(I think) I remember the first subway ride I took with my father, who brought me to the first car of the D train, to look out through the only front-facing window on the whole giant thing. Every other view is peripheral, but there he showed me, excitedly, everything that was coming next. Given the fact that this particular run of the D train, in Brooklyn, was above-ground and outdoors, what came next was sunny and new and a little bit terrifying since we were speeding ahead of rooftops and towards people who were leaning over the edge to watch us approach. Miraculously, we always managed to lurch to a halt right on time, great metal mouths opening for the newcomers. Closing again before meeting the next batch. This was all very thrilling for a child.
If the most ubiquitous things in New York are its subway trains, then the experience of riding them can also be the most defining. You step on with a clear destination in mind (usually, at least), but the trip is always different. Panhandlers, delays, Showtime!, a mariachi band, total and complete silence, a too-loud conversation you can't help but eavesdrop on, a tourist asking for directions who somehow tells you their entire life story between Grand Street and West 4th. Only in New York, you think, before shaking your head and rejoining the masses. But what a strange adventure that was!
A few years ago, everyone was reading and talking about Goodbye to All That: Writers on Loving and Leaving New York, a collection of essays inspired by the titular Joan Didion piece about, well, loving and leaving New York. I bought a copy for my most New York friend before she left for Austin, but I couldn't bear to flip through its pages (as I usually do before handing over the books I buy for people). As a native of this city, I felt offended. Why would anybody want to leave? As if sensing my flinch, the editor, Sari Botton, published a follow-up a year later: Never Can Say Goodbye: Writers on Their Unshakable Love for New York. This one I bought for myself and held close. Finally, some gratification.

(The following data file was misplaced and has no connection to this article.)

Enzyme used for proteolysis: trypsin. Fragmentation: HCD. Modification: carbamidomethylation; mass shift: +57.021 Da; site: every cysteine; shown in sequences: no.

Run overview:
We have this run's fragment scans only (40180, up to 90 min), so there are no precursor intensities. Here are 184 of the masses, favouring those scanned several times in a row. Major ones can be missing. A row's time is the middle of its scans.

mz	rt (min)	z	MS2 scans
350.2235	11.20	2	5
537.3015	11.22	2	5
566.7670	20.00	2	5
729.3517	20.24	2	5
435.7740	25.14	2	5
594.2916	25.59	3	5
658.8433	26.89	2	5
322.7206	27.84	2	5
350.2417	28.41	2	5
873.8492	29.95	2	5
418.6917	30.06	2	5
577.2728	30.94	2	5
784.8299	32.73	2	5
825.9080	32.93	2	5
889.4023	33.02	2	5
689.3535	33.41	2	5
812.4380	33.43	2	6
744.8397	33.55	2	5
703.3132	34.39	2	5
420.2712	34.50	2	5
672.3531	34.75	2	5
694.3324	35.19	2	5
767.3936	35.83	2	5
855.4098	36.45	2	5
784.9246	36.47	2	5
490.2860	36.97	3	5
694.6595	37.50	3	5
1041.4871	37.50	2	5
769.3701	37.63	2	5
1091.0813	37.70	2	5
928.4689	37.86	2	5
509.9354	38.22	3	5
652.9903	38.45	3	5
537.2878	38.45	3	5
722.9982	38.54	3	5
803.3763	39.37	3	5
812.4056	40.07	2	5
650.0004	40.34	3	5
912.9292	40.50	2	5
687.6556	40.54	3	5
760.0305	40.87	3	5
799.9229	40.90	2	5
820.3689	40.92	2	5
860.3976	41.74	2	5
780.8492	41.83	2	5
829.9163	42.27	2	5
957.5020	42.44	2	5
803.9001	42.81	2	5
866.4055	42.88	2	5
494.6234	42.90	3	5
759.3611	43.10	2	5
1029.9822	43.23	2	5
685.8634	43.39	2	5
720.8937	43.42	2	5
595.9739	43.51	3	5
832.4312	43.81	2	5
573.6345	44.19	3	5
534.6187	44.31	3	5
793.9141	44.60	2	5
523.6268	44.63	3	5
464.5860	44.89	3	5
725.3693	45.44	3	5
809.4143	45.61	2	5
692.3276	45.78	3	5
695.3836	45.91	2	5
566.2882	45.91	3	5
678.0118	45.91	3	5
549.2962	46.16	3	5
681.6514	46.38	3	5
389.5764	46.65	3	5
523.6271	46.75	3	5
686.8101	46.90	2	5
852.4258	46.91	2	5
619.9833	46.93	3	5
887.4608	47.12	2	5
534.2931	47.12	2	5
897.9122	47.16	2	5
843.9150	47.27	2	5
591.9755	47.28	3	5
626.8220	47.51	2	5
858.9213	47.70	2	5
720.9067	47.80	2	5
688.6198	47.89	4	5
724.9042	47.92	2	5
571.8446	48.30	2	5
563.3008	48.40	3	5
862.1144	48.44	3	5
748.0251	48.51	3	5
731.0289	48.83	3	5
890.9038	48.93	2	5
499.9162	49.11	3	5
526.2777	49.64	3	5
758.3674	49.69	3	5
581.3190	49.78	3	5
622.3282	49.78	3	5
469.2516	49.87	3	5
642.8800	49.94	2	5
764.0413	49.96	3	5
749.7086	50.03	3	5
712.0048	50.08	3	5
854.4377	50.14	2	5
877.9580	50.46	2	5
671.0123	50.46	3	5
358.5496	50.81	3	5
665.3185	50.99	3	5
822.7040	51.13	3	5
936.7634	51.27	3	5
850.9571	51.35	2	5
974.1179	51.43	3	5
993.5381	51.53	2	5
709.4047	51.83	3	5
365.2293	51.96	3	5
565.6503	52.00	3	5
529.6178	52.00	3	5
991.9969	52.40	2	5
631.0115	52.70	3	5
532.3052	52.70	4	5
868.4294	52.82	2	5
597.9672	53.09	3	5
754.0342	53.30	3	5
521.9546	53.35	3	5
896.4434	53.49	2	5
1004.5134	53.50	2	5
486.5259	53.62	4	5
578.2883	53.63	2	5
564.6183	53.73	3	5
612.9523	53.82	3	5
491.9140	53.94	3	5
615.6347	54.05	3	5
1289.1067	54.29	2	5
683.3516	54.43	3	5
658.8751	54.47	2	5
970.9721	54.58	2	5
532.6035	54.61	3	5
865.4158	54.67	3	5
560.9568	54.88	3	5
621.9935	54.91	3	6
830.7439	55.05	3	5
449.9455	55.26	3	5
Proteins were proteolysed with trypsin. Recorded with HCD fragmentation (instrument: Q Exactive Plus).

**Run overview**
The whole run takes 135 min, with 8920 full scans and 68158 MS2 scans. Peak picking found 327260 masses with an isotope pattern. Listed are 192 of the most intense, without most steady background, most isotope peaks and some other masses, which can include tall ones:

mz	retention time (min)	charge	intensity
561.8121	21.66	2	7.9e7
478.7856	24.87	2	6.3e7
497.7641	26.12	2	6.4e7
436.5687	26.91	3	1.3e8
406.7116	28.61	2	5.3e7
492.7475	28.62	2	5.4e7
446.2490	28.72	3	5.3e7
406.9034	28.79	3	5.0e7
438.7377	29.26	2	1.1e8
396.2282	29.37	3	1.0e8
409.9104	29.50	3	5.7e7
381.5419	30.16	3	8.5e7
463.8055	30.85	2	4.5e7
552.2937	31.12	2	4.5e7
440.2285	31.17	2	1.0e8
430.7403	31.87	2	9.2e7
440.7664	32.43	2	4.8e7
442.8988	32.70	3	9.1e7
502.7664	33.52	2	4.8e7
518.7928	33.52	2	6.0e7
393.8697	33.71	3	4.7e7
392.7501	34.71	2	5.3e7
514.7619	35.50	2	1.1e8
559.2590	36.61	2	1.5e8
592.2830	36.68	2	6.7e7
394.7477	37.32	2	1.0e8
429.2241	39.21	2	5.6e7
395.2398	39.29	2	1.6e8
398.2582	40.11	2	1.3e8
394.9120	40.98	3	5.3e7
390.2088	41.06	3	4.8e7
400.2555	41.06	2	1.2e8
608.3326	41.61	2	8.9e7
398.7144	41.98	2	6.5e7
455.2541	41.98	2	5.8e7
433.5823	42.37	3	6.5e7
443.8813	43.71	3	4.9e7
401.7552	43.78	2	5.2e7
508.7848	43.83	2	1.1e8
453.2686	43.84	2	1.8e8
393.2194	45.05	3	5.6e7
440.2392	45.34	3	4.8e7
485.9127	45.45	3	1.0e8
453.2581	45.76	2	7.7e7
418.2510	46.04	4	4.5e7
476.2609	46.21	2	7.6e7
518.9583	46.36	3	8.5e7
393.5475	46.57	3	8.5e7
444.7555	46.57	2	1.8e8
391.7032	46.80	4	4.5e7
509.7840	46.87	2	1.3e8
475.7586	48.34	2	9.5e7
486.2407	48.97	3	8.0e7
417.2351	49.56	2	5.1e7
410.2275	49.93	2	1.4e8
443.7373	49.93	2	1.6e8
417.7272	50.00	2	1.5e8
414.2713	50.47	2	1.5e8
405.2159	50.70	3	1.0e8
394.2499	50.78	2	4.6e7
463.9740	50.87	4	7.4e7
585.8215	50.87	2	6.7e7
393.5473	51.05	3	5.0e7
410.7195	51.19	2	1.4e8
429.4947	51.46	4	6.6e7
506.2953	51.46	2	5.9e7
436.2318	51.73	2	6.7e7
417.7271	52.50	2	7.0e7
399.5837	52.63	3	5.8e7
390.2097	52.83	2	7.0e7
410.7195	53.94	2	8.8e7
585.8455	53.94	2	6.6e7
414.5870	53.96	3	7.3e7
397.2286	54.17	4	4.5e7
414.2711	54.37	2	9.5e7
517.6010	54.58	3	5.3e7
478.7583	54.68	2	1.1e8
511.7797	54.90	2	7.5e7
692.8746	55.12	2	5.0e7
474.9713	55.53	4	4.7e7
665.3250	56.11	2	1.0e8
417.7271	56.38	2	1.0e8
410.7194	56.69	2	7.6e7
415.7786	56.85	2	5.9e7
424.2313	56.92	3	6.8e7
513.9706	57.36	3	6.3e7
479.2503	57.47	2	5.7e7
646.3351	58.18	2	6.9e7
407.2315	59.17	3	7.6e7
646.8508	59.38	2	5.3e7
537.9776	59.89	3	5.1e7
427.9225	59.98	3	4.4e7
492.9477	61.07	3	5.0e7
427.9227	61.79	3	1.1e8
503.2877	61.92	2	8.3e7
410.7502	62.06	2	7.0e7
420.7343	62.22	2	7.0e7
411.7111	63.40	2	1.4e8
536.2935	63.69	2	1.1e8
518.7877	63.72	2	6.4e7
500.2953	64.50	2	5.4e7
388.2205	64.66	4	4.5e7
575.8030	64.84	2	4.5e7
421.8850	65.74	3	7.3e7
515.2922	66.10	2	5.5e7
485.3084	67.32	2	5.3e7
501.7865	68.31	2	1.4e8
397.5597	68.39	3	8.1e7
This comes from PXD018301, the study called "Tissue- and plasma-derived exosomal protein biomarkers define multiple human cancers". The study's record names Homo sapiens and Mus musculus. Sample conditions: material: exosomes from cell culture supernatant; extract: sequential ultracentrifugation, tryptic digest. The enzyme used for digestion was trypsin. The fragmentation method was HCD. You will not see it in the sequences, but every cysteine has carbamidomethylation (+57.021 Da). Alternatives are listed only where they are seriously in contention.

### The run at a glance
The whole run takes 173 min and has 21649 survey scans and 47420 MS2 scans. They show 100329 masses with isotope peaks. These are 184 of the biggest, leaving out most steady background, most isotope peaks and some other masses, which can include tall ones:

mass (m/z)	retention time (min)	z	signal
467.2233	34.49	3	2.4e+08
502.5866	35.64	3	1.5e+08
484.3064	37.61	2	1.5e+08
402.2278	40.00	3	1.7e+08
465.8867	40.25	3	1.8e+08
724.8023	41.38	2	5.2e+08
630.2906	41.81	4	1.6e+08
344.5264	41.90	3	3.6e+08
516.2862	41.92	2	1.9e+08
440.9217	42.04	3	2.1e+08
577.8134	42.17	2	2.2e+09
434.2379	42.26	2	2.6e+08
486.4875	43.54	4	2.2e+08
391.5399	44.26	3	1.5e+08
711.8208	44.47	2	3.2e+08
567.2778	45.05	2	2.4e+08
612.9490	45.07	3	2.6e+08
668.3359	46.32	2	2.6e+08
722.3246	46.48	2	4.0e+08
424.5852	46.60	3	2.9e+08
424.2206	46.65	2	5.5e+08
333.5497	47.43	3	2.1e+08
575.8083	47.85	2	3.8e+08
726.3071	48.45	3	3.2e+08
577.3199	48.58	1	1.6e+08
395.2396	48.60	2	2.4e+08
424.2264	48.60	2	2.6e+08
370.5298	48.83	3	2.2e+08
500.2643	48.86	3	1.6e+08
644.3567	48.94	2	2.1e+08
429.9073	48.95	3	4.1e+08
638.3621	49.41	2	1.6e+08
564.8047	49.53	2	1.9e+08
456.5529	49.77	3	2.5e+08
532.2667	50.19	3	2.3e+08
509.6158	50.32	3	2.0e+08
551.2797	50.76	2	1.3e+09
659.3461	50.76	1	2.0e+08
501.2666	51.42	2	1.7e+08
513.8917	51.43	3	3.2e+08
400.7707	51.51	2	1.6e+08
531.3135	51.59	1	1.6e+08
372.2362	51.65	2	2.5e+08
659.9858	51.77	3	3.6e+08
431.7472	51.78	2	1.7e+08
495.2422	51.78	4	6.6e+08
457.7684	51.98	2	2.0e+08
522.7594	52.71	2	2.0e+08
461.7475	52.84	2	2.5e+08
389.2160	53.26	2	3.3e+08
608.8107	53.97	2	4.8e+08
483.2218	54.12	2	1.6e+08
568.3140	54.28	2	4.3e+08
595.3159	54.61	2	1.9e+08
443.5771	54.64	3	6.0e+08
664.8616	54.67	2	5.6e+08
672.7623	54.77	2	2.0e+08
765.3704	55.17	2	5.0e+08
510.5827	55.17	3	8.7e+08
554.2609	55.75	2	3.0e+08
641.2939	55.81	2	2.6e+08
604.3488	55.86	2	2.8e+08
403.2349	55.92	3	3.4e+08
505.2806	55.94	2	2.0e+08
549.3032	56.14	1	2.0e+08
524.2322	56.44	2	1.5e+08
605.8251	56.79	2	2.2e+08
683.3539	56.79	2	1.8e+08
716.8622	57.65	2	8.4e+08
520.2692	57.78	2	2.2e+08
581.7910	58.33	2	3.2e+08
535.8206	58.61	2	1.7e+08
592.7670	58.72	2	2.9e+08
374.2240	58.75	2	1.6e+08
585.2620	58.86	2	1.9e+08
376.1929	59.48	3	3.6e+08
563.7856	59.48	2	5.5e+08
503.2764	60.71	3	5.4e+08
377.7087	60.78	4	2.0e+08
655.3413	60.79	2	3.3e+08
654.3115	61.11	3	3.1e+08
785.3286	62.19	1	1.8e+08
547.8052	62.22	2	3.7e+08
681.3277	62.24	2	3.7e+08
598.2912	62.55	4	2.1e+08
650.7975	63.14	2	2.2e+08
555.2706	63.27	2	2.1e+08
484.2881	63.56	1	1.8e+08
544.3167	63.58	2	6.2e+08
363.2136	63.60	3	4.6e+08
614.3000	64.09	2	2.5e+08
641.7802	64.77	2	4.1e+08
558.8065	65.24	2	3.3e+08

Perhaps it's due to some natural hometown pride or perhaps it's because I've never known anything else (I went to NYU and only ever spent one semester abroad), but whenever my peers (who are now approaching 30) look around and say, "I think I'll move to LA," I can't help but take it personally. I feel slighted. I feel attacked. "But you can't!" I scream. "You'll become one of those people," by which I mean, of course, an un-New Yorker. Far worse than a simple non-New Yorker, an un-New Yorker is someone who had it, who was it, and then chose to give it up.
Logically, I know some people can't help their situation. New York isn't what it used to be in terms of fresh starts for the young, broke, and altogether aimless. No one can afford to find themselves here anymore - both literally and figuratively. I once went to see Patti Smith give a talk at the old Cooper Union (with aforementioned un-New Yorker currently residing in Texas), and even she, queen of the Chelsea Hotel, godmother of the CBGB punks, said it was time to establish a new colony of creativity, a new hub, somewhere else. I was shocked she could say such a thing just a block away from St. Mark's Place - then again, this was before Trash and Vaudeville could no longer afford their rent.
Growing up here, I never had a New York to run away to, like in the movies and the books. My small town was the capital of the world, and my identity, for better or worse, was set in concrete. So maybe I just resent every transplant who could "live the dream," come to the big city and start again, and then have the nerve to say they were over it. How can this stupid and glorious skyline become a landscape you could leave for, what, an affordable living space and the chance to lead a normal life?
Now that's not to say I don't ever get bored with this place. It's just, when I do, I head back to the first car on the D train, stand near the front window, and look towards the rush of every exciting thing ahead. The day that stops giving me a thrill, I guess, is the day I'll leave New York.